Jesus lived and displayed the method for making disciples. It was not a curriculum or a program rather is was a life-to-life investment of time and relationship. The words ‘to be with him’ express intimate and intentional relationship. It is out of this contact, involvement and participation between Jesus and the disciple, that transformation takes place.
The first disciples had a continuous consistent exposure to the life of Jesus. This was the foundation and core with the transforming power of the Holy Spirit that made it possible for twelve ordinary men to carry forward the work of Jesus after he returned to the Father. At the end of three years they had become disciples that reflected their Master in life and mission.
Note the process, “Jesus appeared to rely on two means to carry his life and mission forward: the Holy Spirit and the Twelve. His life was transferred to their life by his Spirit and by his association with and investment in them. The irrefutable legacy Jesus wanted to leave behind was the transformed lives of ordinary men who would carry on his work after he returned to the Father. Internalization occurred through intense association.”8
The words of Mark 3:14: “And he appointed twelve, whom he also named apostles, to be with him” therefore take on a necessary significance in the definition of biblical discipleship.
Conclusively, scripture portrays that discipleship takes place only through personal investment in the life of another. While sermons, classes, and church activities are beneficial, it is in the context of an intentional discipleship relationship that disciples are made. Ogden notes, “I believe we have a crisis of product in large part because pastors are not following the model that Jesus gave us. And we are missing out on a most joyful and fruitful opportunity.”9
While Jesus called a few to become his disciples and thus formed a small group, it is vital to note that he called them to relationship and not a program. Discipleship is not an eight or ten week small group program rather it is the process of transformation and becoming like the Master Discipler in life and mission.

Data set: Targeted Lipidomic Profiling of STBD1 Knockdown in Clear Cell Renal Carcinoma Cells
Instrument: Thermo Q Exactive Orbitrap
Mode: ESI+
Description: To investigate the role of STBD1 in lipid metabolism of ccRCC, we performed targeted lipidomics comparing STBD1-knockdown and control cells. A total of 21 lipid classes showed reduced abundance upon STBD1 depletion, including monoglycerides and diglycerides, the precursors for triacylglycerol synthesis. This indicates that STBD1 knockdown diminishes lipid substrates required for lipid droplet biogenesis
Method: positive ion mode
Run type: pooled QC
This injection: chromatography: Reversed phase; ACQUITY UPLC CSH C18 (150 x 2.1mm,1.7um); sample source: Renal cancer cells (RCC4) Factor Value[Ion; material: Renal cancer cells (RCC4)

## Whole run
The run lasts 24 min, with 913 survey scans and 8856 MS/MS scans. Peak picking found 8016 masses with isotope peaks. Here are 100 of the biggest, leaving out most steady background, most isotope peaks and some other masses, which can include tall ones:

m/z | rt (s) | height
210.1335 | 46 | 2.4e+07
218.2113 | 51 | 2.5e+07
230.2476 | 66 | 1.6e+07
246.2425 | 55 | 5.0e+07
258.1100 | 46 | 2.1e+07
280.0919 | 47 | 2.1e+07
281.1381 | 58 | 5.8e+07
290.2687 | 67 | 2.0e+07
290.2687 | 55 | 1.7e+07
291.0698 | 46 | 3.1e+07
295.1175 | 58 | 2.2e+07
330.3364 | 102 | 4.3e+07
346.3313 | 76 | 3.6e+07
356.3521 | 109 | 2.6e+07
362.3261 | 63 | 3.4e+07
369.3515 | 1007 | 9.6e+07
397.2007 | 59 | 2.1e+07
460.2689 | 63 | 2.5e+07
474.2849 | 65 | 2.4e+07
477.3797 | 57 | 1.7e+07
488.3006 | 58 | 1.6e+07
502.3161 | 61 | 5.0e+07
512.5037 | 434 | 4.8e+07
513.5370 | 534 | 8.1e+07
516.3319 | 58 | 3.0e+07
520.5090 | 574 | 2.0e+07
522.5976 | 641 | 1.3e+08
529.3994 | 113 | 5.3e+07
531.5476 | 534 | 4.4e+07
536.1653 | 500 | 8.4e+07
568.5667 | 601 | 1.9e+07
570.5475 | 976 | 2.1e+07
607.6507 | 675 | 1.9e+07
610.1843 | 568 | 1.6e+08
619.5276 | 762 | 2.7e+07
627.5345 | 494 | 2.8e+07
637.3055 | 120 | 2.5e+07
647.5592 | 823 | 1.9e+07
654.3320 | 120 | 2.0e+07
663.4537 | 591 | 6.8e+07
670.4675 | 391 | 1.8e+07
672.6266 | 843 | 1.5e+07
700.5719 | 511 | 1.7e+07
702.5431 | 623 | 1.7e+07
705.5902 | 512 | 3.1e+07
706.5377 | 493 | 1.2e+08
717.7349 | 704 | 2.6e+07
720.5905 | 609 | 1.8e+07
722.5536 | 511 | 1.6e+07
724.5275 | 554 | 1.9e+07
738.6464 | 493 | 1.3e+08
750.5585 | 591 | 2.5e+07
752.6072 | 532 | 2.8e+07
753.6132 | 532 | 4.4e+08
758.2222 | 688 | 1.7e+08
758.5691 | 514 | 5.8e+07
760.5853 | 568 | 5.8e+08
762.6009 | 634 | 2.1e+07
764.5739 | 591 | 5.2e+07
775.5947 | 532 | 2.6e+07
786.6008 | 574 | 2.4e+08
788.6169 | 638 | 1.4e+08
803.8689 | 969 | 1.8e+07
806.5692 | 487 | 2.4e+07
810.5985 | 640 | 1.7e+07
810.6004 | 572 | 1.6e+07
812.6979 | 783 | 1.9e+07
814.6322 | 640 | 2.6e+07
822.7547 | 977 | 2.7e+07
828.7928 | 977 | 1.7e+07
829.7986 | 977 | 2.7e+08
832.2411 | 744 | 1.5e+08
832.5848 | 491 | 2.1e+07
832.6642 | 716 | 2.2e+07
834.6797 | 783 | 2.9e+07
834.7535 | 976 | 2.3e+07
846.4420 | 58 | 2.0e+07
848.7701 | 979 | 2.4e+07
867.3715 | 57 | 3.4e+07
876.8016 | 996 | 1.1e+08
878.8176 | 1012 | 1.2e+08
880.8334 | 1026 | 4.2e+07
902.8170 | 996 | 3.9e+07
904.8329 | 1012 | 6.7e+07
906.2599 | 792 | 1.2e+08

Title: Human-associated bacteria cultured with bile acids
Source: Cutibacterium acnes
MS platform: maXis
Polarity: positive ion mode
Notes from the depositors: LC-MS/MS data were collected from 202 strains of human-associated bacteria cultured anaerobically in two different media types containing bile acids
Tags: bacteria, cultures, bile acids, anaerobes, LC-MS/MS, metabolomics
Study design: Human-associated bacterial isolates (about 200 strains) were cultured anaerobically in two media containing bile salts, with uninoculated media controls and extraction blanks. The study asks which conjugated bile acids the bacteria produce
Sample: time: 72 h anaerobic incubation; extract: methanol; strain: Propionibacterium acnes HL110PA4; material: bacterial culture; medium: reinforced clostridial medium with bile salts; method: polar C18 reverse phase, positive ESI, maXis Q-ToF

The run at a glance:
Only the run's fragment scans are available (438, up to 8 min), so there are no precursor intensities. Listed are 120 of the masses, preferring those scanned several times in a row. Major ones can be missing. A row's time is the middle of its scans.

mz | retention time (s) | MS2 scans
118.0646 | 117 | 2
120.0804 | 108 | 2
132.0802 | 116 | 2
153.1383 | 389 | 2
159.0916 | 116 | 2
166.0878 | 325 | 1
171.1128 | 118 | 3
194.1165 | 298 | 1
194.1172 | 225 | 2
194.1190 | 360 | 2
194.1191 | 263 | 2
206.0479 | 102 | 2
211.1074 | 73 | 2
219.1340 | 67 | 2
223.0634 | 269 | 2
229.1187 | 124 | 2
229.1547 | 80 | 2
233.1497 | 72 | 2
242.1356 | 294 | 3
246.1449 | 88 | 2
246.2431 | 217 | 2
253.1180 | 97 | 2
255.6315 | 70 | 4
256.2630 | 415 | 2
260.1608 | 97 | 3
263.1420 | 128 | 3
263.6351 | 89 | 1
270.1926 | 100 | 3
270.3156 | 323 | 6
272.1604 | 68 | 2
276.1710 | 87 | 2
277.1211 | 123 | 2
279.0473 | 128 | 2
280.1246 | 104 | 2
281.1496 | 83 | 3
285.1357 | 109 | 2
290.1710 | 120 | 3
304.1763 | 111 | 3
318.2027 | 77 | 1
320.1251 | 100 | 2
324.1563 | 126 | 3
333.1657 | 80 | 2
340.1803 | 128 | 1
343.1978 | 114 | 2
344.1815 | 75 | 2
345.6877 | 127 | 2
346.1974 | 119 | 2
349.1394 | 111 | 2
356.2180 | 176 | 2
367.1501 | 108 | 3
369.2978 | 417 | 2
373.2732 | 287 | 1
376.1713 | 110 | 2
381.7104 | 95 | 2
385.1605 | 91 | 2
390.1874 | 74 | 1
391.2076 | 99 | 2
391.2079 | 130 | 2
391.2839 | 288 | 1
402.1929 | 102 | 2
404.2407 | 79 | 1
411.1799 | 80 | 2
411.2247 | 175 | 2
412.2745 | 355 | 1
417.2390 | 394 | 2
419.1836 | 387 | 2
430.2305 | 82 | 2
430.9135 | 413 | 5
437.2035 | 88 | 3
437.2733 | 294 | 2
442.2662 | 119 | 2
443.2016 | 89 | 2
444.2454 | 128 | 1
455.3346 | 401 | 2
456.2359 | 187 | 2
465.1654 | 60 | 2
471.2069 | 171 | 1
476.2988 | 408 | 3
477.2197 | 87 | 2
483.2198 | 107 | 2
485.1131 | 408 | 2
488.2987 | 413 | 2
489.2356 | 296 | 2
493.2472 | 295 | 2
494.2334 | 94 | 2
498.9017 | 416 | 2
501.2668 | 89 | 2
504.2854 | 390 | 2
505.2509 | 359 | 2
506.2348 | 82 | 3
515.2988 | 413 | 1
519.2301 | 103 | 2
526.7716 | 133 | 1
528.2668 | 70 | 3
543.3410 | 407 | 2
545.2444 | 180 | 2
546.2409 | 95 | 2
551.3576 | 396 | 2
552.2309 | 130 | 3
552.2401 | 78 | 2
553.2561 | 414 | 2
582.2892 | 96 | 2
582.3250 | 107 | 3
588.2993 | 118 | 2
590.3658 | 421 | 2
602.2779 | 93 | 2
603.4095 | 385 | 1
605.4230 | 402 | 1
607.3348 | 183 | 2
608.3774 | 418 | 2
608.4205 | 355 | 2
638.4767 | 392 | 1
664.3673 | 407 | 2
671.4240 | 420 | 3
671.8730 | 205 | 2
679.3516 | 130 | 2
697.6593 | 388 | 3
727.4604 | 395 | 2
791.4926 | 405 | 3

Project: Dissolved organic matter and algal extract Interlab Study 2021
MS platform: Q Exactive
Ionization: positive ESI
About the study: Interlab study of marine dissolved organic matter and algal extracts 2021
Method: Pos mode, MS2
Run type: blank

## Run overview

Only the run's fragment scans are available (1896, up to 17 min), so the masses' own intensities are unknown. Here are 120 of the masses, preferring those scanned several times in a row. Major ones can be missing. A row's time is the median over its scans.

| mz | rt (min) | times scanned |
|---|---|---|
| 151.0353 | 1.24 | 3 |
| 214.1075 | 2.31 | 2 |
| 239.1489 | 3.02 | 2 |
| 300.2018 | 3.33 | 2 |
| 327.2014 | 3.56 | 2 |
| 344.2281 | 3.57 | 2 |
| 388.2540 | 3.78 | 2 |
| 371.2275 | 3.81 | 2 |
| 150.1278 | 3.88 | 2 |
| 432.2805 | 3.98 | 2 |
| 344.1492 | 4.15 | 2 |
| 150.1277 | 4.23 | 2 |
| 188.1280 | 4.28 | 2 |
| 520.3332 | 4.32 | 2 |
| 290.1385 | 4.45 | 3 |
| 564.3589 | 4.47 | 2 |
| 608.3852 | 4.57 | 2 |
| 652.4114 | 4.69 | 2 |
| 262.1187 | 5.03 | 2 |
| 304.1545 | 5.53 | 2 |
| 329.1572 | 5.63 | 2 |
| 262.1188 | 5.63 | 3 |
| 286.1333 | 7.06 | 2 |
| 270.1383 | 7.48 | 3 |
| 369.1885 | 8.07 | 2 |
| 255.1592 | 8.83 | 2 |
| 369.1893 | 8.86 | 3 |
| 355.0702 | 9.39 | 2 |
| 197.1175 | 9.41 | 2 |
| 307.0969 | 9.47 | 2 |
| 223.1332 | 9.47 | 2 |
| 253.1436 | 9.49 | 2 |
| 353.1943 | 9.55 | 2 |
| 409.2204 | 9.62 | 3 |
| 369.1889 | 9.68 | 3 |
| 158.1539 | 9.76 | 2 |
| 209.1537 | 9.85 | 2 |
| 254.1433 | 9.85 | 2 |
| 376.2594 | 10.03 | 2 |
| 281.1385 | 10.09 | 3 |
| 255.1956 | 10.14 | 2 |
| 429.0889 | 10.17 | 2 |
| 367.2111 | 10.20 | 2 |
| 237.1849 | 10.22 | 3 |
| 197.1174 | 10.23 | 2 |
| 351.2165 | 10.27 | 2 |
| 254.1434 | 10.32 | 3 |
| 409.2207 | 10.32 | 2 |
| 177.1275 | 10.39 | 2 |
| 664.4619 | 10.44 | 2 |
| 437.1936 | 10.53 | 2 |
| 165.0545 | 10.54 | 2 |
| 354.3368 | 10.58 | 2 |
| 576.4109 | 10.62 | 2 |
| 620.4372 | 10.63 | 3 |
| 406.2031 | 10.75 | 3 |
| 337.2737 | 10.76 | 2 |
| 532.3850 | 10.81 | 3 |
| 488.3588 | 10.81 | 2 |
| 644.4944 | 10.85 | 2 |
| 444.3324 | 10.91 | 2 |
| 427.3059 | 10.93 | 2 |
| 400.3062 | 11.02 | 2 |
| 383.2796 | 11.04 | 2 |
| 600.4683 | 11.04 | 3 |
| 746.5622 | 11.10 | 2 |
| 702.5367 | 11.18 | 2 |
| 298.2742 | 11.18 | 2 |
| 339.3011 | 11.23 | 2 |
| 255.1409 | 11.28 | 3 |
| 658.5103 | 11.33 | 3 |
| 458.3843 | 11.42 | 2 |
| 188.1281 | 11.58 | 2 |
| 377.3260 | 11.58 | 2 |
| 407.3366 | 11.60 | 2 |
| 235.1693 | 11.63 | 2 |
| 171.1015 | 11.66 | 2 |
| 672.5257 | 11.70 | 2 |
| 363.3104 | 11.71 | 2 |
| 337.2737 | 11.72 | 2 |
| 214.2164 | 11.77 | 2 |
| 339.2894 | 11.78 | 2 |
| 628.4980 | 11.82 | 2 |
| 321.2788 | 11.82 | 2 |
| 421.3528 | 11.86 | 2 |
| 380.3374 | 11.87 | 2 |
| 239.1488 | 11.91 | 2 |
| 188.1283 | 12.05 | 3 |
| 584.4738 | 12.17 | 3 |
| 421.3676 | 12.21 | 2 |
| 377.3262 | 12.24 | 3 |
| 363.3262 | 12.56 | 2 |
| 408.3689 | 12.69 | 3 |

Therefore, small groups have two very important functions. First, within in the context of relationship, a group of three to four individuals who meet together with the purpose of growing and maturing in Christ will find life changing opportunity to grow together in discipleship. There will be the goal of becoming self-initiating, reproducing disciples that will continue reproducing disciples. Community will become a natural experience of discipleship open to all within the local church.
Secondly, forming small groups for the purpose of teaching and learning pertinent subjects is a powerful tool in the local church. However, it needs to be defined that this is not discipleship rather a program that is focused on information for those attending with the possibilities of transformational learning.
The end product
In reference to our beginning reflection on ‘product,’ what if every pastor were to adopt Jesus’ model of discipleship? That is of investing time and life into the training of a few, chosen disciples?
How would our ministry be different if we invested our time in relationship with a few, shaping mature leadership and committed disciples of Jesus?
In terms of stewardship, how might we best learn about the ownership of God in all of our lives? Would it not also be in the context of discipleship and sharing our life with one another? Learning by close proximity with a few other mature disciples about the mission of Jesus, would create a foundation that could be lived out in the practical day-to-day life. For example, how best to learn how to budget, tithe, and return offerings than by observing a living example?
Stewards are disciples that are living out their faith and commitment to Jesus, and have also assumed the great commission of reproducing disciples.
I pose the challenge to those in ministry and leadership, slot time this week to meet with two or three others for the intentional purpose of reproducing disciples within the life-to-life investment method that Jesus evidenced. You can be assured that your end product will be different in quality, quantity and moved from church crisis to bountiful blessings. Our ministries having become environments that are growing disciples who are reflecting the Master in the world, while living as passionate stewards awaiting his return!
1Bill Hull. The Disciple Making Pastor (Grand Rapids, MI: Fleming H. Revell, 1988), 14. Quoted in “Making Disciples Jesus’ Way: A Few at a Time” by Greg Ogden Knowing and Doing (Fall 2008): 4.
2George Barna, The Coming of the Church (Nashville, TN: Word Publishing, 1998), 5.
3Greg Ogden, “Making Disciples Jesus’ Way: A Few at a Time” Knowing and Doing (Fall 2008): 4.
5Greg Ogden, Transforming Discipleship: Making Disciples a Few at a Time. Downers (Grove, IL: InterVarsity Press, 2003), 65.
7Leroy Eims, The Lost Art of Disciple Making (Colorado Springs, CO: NavPress, 1978), 45. Quoted in Transforming Discipleship, 67.
8Transforming Discipleship, 68.
9Knowing and Doing (Fall 2008): 4.